Consider this analogy: If a pilot knows the altitude of his plane relative to sea level, but not the altitude of the terrain he’s actually flying over, he’s in trouble. Yes, he might be flying at five thousand feet, but what if he is in Colorado?!
What does this have to do with periodontal charting?
Dentists risk making the same mistake if they do not keep both the “altitude” and the “terrain” foremost in mind. Think of the “altitude” above sea level as the gingival margin (GM) and the altitude above the terrain as the pocket depth (PD). You simply must have both to know how to manage a patient’s periodontium.
But mapping GM and PD in relation to the cementoenamel (CEJ) is often not done. As a result we are “flying blind”.
Common charting practice:
Often, periodontal charting starts by noting the GM relative to the junction of the CEJ. These measurements are commonly done and patients recognize the clinicians calling out the numbers as they move through their gum area.
Added to that must be charting of the periodontal pocket depth (PD) relative to the GM.
Most clinicians will chart the PD making one pass around the entire mouth.
And then they may or may not record the GM.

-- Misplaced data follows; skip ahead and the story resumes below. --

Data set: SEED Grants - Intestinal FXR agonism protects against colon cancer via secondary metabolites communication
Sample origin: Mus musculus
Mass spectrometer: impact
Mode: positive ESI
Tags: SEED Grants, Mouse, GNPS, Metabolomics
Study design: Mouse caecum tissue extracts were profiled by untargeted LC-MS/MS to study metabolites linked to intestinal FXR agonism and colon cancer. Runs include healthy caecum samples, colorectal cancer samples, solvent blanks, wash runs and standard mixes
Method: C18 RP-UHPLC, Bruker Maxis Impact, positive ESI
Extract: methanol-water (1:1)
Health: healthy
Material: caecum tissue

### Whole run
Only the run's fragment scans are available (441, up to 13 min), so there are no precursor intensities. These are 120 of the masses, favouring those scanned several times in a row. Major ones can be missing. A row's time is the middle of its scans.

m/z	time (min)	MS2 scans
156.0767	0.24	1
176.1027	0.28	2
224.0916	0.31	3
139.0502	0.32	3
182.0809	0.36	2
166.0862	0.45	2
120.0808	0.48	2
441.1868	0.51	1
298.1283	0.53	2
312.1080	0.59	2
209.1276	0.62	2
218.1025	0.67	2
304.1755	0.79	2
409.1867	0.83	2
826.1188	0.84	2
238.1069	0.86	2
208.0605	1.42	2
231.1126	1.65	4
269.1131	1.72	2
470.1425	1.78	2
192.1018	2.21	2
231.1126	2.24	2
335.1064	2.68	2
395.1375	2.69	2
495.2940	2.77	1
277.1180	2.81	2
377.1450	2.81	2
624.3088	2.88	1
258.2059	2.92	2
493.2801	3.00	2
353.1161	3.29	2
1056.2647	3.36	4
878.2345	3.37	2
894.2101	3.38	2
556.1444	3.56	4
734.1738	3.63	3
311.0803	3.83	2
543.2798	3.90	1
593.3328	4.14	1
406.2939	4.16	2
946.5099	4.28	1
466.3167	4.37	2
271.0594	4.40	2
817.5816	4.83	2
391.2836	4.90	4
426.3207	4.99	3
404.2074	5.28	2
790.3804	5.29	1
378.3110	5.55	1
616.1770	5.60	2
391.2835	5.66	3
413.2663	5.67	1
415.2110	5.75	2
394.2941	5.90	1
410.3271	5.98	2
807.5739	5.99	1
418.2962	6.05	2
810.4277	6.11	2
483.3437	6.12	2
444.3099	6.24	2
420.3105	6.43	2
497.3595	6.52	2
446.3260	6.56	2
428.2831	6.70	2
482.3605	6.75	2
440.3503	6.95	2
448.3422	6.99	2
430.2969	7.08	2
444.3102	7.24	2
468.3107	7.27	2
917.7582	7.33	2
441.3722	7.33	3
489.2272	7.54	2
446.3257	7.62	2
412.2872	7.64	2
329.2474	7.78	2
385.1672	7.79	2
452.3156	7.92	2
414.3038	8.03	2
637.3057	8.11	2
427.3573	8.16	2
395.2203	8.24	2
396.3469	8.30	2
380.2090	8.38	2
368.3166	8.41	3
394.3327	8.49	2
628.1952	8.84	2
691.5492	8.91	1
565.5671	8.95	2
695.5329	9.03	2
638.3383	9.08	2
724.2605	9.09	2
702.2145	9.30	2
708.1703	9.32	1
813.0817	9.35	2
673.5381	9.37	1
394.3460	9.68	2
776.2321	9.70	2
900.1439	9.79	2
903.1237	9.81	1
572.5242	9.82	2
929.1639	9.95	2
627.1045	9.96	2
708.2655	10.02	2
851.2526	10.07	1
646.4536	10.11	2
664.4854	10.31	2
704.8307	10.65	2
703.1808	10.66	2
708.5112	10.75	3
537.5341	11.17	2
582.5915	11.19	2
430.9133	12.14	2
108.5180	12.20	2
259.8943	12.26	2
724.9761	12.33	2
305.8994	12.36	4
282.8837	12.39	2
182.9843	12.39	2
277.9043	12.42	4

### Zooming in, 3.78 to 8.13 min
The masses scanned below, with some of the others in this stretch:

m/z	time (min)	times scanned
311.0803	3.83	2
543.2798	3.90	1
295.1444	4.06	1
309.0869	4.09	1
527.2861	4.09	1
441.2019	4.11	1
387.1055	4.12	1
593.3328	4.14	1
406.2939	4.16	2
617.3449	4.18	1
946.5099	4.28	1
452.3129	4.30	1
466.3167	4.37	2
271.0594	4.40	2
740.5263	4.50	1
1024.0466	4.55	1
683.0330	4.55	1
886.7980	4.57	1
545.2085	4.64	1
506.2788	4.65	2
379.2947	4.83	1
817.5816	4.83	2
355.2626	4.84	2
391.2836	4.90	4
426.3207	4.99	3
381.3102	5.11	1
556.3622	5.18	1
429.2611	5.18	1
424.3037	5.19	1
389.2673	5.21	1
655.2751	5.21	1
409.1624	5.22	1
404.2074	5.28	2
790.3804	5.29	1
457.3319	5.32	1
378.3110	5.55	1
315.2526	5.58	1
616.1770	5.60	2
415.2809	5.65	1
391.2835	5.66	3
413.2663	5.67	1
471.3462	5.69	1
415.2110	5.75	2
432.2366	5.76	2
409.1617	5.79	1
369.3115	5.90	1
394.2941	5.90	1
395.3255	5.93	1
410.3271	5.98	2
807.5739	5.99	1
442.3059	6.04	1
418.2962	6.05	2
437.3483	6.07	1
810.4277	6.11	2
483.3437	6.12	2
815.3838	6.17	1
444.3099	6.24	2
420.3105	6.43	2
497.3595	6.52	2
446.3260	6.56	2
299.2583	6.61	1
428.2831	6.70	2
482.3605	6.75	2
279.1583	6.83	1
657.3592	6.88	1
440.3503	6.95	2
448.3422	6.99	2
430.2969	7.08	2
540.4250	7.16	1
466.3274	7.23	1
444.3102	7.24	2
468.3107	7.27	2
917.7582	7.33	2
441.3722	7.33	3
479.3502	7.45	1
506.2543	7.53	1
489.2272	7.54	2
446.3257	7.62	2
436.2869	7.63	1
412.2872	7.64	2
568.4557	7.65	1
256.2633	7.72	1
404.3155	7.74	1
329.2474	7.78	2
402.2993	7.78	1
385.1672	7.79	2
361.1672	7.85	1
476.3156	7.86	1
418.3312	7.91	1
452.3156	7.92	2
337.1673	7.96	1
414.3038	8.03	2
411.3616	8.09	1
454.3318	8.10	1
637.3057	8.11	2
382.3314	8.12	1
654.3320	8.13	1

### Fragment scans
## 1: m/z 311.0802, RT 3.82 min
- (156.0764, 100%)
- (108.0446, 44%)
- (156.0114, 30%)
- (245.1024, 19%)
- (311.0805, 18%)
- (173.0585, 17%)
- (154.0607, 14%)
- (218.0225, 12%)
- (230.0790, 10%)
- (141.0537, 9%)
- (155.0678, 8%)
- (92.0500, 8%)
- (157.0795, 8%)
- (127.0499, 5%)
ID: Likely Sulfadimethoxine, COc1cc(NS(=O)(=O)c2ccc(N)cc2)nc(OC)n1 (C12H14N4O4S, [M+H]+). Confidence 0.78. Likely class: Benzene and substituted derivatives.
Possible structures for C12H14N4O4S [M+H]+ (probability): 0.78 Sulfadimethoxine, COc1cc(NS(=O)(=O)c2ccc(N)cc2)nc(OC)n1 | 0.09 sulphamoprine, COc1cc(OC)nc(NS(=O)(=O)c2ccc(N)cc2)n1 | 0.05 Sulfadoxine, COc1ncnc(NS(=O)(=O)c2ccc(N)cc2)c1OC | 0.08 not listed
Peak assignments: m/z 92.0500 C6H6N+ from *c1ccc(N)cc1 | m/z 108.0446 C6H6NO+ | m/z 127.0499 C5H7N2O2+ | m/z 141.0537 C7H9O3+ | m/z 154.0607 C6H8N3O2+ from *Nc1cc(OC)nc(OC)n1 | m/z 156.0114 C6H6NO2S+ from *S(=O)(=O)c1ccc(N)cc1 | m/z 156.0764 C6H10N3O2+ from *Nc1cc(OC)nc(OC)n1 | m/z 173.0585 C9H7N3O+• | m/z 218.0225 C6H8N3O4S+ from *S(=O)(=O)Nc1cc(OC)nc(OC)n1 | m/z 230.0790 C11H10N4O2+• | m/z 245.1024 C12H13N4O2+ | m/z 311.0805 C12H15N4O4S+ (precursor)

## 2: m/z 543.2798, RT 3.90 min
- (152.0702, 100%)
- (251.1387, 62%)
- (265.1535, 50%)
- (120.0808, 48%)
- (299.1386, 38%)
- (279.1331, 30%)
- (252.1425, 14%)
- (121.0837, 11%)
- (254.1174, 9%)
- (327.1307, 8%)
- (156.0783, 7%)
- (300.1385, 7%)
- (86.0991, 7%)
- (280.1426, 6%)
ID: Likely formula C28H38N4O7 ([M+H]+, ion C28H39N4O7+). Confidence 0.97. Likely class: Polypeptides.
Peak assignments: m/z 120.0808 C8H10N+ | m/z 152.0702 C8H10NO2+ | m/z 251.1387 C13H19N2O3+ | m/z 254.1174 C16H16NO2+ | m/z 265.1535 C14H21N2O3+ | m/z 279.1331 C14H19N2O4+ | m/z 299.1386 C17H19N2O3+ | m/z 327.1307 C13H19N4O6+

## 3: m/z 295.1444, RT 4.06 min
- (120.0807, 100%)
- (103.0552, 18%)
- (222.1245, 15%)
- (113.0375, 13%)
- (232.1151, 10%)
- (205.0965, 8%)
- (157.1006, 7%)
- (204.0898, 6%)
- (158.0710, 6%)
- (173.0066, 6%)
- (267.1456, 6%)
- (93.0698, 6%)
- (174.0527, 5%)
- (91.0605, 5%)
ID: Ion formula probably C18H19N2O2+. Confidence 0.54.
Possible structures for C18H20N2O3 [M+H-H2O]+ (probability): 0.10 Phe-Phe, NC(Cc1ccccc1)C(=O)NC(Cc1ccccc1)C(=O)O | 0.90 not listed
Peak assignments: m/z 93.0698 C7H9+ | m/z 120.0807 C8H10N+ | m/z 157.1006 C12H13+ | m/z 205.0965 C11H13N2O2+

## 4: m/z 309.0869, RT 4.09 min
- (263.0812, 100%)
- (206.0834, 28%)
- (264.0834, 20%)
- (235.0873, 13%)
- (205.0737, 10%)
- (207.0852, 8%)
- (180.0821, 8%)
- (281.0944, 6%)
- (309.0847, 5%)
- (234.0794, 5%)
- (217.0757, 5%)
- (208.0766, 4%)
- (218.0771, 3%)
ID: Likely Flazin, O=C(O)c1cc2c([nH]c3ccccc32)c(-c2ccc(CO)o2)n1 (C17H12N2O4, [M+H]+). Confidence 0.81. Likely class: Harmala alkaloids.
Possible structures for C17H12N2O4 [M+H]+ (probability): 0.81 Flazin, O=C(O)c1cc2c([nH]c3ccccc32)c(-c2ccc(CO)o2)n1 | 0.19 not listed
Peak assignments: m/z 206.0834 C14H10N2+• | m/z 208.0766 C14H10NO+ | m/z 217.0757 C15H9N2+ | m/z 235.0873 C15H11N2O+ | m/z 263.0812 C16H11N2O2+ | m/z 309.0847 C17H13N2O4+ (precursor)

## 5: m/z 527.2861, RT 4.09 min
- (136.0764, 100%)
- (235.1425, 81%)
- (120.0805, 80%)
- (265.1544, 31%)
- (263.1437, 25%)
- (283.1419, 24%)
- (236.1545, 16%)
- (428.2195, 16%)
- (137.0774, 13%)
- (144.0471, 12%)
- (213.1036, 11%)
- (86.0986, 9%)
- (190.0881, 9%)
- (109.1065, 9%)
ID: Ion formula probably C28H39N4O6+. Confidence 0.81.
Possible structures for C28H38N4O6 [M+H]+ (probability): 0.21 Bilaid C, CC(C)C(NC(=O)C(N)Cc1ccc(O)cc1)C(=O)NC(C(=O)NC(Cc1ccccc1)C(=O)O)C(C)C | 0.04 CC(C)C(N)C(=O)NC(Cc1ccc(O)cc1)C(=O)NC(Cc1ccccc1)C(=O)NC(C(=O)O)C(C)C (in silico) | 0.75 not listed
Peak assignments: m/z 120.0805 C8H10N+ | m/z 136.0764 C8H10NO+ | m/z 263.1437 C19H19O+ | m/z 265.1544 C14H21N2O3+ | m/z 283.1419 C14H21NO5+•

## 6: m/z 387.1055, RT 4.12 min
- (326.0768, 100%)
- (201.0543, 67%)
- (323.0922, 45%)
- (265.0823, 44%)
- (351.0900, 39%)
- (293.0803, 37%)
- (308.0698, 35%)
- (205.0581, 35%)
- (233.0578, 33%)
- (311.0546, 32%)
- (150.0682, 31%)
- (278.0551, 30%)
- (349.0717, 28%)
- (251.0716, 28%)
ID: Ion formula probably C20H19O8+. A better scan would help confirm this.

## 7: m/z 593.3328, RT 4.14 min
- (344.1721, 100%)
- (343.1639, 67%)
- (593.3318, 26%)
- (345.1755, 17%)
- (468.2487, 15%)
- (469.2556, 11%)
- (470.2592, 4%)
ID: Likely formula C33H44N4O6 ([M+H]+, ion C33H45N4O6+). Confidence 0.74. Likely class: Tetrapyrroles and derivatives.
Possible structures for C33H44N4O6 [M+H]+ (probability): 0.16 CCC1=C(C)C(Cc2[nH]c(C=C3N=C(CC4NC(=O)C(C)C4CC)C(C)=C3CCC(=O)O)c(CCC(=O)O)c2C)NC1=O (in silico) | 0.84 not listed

Why wouldn’t clinicians chart both PD and GM? Charting PD and then going back and charting GM is onerous. A reason periodontal charting is boring and laborious is because the separation of the charting of the GM and PD does not reveal the clinical picture readily or clearly.
Recording the PD without recording the GM prevents one from knowing the change of the PD relative to the CEJ. A 3 millimeter PD reading relative to the GM means one thing if the GM is positioned at the level of the CEJ (a GM reading of 0). However a 3 millimeter PD reading relative to the GM means something else entirely if the GM actually is 3 millimeters apical to the CEJ. In the first case there is no attachment loss, but in the second case there has been a 3 mm attachment loss!
Therefore a 3 millimeter pocket depth reading does not in and of itself tell the clinician any more than that the pocket is probably cleansable.
How Can Periodontal Charting Become Clinically Relevant?
We need to make periodontal charting a real time clinical investigation. This can happen if the clinician adopts a new single pass two-step charting method:
First, call out the GM position at each tooth site.
Second, while still at that site, move the probe into the pocket to the full extent of the pocket and call out the millimeter reading seen on the probe relative to the just measured GM.
Adopting this method helps the clinician develop a real understanding of the terrain of the attachment level in that quadrant. By virtue of focusing on both the GM and PD at the same time at the same site, one can gain a more coherent and deep view. It only takes a few teeth to realize that “single pass – dual charting” of the GM and PD enables diagnosis and treatment planning more readily.
Admittedly, one of the challenges in adopting this method is that your charting software might make it difficult. If that is true for you, check out Dental Symphony ePerioCare’s “Single Pass – Dual Charting” feature that enables this practice.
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